Take the time to look at the finish - if you see fine scratches you need to put more protection on - a couple of coats of paste wax should be put on a lacquer finish. Even a fine particle of dust under a plate can act like sandpaper.
How to remove light rings?
Sometimes you can remove them - not easy because it's moisture trapped inside the wood You take a little mineral oil - moisten a cloth - wipe down surface - sometimes the mark can be caused by residue on surface and reaction to object being placed on it. Nourish mineral oil into the finish - take a hair dryer see if you can get the moisture to dissipate. People have tried denture cream but that's not a good idea - an abrasive product will mar the surface. If you can't remove that moisture mark then refinish the tabletop itself.
If you don't see a finish on the surface - gloss or protective film - it probably had a penetrating oil finish - in the past linseed oil was often used which dry out over time.
Some modern pieces - imported from Asia have a matt finish composed of a penetrating oil with paste wax over it to give it a little more water repellant tendency. If finish looking tired - super fine steel wool, apply antique oil - outside piece - look for something that has a UV inhibitor.
If it's a dry looking piece of wood clean the surface with mineral spirits (paint thinner) Moisten the cloth, don't saturate it, then take a dry cloth and dry right away - will probably see a little dirt. This opens the pores. Sand lightly and apply antique oil. Can put an oil finish - brush it on, wipe off with a cloth. Penetrates the wood and bonds in the wood.
Add Paste wax - take a bit on a cloth and rub it in well. It gives the wood a more natural look - can use it on any oil or wax finished piece - just adds another layer of finish. Once paste wax goes into wood its impossible to get it out. Again you can put paste wax on a modern factory-finish lacquer finish - will help against general traffic. Don't over-apply the paste wax.
There's a lot of it on the market and it's common to see cracks. The wood is not dried to the degree of what our standards are. These woods are coming from a very moist climate. As the wood dries out it loses volume and cracks appear. Common to see that there's no finish on the underside - the doors don't close because they're warped. If it was purchased for a rustic look it might not be an issue. Most of this furniture has an oil finish on it. May have a lot of linseed oil - stays open for a longer period of time. They're good finishes but they do require more care.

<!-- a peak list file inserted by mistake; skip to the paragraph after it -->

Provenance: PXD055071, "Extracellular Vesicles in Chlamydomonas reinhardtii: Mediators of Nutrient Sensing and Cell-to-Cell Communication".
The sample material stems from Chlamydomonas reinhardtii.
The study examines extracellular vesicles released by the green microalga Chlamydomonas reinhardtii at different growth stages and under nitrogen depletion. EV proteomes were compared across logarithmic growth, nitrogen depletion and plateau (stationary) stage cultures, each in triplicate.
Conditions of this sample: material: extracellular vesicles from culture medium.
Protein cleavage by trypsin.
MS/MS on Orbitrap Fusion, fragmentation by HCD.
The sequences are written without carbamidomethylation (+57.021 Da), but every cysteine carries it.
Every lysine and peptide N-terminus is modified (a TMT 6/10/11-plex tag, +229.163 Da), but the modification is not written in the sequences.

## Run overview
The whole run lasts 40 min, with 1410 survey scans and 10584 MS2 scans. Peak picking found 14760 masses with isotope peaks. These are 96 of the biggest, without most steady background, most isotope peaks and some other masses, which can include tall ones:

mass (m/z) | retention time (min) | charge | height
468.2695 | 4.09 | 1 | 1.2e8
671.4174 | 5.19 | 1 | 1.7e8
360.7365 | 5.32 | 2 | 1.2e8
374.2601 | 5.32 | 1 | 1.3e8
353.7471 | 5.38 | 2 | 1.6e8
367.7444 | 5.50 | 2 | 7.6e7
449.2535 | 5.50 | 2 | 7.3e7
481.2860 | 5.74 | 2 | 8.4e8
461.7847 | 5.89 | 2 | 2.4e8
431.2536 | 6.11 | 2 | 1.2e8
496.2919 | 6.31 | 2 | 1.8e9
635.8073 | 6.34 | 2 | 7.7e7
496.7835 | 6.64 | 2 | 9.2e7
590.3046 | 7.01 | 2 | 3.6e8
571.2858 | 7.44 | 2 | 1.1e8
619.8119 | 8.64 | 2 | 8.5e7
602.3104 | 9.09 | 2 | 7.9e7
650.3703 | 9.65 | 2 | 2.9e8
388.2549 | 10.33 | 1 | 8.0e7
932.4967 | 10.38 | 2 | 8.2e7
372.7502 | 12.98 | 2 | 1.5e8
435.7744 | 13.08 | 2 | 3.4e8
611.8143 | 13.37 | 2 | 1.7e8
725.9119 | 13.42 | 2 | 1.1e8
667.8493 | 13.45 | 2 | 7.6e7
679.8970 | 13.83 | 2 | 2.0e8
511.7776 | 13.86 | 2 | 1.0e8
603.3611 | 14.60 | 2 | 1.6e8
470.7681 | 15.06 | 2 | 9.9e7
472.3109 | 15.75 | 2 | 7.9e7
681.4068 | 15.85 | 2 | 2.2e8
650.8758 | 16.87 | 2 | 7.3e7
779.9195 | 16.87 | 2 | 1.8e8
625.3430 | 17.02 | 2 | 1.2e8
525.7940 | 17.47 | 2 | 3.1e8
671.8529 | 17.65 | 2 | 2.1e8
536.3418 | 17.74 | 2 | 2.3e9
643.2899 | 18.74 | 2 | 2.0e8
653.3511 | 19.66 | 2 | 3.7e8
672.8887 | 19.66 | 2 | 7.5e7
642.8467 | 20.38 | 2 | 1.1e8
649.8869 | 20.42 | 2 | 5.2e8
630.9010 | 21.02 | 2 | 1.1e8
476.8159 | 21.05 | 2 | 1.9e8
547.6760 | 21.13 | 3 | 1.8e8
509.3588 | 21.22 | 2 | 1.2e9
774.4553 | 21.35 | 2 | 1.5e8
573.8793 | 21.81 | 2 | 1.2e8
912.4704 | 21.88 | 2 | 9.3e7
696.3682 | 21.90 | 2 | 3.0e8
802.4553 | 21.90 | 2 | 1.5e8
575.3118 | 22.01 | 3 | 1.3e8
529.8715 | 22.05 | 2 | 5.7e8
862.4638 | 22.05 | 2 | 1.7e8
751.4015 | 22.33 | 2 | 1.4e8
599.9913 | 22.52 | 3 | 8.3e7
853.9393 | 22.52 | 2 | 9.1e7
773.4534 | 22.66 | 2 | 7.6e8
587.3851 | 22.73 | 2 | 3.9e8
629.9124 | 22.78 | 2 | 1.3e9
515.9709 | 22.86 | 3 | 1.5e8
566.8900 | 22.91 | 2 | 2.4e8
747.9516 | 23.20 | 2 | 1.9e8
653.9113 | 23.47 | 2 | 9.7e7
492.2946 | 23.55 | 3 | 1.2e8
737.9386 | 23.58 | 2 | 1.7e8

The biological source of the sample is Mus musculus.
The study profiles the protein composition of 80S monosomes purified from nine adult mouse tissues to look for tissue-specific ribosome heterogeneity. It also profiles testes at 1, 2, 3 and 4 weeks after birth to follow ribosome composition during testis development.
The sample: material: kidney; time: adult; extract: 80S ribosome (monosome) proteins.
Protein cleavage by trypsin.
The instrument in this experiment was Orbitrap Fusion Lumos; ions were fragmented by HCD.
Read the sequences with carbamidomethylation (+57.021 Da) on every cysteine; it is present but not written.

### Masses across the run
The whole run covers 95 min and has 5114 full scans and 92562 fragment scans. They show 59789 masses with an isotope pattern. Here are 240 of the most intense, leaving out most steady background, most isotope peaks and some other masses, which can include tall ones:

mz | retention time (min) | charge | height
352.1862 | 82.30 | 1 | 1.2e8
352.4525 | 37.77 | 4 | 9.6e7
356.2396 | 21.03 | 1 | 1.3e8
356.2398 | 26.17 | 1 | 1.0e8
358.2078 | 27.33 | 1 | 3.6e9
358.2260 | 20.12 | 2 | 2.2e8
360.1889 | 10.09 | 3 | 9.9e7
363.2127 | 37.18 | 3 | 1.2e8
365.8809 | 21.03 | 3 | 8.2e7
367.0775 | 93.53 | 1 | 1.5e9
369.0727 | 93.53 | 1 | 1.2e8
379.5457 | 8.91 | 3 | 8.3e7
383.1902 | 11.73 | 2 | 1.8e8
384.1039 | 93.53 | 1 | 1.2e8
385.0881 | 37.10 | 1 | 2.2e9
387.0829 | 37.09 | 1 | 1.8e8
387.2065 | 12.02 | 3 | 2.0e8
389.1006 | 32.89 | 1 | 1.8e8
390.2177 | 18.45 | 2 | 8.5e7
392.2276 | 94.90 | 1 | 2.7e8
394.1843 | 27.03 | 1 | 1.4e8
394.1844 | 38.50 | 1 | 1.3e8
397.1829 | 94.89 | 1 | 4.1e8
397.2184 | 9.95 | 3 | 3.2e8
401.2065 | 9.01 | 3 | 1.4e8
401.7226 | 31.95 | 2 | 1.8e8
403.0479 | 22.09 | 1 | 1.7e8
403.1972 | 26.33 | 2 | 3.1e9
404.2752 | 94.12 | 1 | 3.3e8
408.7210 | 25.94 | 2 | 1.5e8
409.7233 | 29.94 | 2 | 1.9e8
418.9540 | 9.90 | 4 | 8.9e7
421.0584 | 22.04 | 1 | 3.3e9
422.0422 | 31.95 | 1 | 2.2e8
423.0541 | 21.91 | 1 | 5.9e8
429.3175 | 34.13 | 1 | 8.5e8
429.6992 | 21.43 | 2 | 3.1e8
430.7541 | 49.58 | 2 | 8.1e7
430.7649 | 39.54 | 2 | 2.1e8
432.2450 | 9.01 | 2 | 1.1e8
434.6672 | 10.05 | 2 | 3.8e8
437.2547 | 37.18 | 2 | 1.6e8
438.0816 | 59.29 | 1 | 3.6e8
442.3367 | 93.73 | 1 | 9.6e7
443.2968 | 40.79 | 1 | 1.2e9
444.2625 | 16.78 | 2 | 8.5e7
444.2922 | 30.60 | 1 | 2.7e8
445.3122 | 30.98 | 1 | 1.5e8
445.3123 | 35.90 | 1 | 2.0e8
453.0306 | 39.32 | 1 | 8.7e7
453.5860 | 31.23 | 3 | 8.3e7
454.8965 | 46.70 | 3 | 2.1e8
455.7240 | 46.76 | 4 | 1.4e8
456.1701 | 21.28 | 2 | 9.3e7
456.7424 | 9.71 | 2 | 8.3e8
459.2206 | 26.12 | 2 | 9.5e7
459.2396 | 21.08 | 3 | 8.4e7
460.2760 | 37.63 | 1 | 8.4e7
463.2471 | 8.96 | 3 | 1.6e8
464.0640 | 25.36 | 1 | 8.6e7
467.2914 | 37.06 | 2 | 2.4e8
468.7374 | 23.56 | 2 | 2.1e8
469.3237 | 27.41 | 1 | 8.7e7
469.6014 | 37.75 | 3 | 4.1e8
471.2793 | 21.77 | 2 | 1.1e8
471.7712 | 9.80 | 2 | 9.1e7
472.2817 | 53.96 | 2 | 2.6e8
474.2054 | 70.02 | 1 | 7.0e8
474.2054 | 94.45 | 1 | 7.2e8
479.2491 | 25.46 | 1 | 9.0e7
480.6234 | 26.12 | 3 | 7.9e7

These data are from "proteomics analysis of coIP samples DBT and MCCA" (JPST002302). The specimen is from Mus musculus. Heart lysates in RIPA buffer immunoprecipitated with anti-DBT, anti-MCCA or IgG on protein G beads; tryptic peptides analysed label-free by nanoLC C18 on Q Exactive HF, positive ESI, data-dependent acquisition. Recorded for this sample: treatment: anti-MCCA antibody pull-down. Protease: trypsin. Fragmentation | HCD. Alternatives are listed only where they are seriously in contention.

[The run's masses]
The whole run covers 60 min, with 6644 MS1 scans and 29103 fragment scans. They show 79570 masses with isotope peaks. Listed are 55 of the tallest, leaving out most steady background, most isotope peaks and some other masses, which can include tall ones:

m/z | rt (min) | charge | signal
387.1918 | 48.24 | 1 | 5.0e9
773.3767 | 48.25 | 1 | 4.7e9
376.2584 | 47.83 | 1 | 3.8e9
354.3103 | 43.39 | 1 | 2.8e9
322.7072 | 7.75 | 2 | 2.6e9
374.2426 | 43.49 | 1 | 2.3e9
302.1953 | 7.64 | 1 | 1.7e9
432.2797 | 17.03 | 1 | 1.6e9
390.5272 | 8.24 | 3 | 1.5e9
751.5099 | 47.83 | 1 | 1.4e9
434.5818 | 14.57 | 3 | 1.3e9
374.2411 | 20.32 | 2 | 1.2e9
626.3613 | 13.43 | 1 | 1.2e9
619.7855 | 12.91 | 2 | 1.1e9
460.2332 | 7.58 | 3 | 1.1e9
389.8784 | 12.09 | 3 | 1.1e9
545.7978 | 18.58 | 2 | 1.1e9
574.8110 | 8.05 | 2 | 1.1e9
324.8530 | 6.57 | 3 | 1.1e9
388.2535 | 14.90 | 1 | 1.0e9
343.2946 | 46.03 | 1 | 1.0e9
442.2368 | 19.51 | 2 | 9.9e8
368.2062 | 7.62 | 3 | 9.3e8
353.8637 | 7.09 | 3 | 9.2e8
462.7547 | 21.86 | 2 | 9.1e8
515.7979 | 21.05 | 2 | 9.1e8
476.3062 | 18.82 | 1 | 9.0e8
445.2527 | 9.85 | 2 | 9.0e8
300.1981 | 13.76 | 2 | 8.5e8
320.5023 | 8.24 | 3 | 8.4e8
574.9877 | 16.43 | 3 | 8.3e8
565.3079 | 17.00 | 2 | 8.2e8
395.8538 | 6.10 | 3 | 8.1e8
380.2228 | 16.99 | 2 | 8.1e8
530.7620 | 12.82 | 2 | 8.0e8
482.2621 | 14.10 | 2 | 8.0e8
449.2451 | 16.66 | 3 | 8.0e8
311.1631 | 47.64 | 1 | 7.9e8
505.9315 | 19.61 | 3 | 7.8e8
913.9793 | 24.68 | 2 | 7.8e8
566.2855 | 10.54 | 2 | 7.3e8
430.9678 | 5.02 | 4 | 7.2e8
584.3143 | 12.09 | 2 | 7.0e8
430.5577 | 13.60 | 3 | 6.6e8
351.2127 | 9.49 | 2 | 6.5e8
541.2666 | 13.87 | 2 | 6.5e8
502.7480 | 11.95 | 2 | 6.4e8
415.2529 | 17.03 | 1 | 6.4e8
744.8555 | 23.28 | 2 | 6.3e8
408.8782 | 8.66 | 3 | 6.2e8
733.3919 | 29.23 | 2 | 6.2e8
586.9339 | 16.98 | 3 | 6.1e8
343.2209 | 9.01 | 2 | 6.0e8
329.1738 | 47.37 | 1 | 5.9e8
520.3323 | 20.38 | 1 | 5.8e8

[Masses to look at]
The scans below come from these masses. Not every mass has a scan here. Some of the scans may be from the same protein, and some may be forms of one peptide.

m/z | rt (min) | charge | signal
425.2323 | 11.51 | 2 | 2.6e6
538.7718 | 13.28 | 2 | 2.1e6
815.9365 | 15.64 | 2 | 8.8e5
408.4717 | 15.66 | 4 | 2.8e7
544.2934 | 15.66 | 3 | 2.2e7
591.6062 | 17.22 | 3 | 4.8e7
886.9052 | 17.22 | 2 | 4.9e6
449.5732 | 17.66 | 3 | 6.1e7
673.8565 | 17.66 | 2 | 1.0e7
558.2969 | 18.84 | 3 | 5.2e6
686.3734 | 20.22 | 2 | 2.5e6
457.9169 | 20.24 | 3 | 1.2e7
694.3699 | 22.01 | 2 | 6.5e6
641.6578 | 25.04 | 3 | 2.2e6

How to care for it?
If drying out quickly and doesn't seem to have much of a finish on it it's probably a wax finish. To solve the problem - keep an eye on it and if looking dry moisturize with the oil finishes like an antique.
People think it's not such a high priority - but now people don't want to lose it - it's creative process to see an object come from being an old piece to a good piece.
Touch ups - hard wax pencil. Stain marker - for animal scratches - touch up tips. Min wax website - a full product list.
A seasoned interior and exterior wood finish expert, Ralph Swan has been working in the Do-It-Yourself industry for over 25 years, advising Canadians on wood maintenance and the many uses and techniques of wood finishing products. Ralph has enjoyed renovating his homes over the years. He now lives in a 1920s home he has turned into a Bed and Breakfast with his wife Gail. Ralph continually helps family and friends with their home projects and he is always willing to share is extensive experience and lend a helping hand.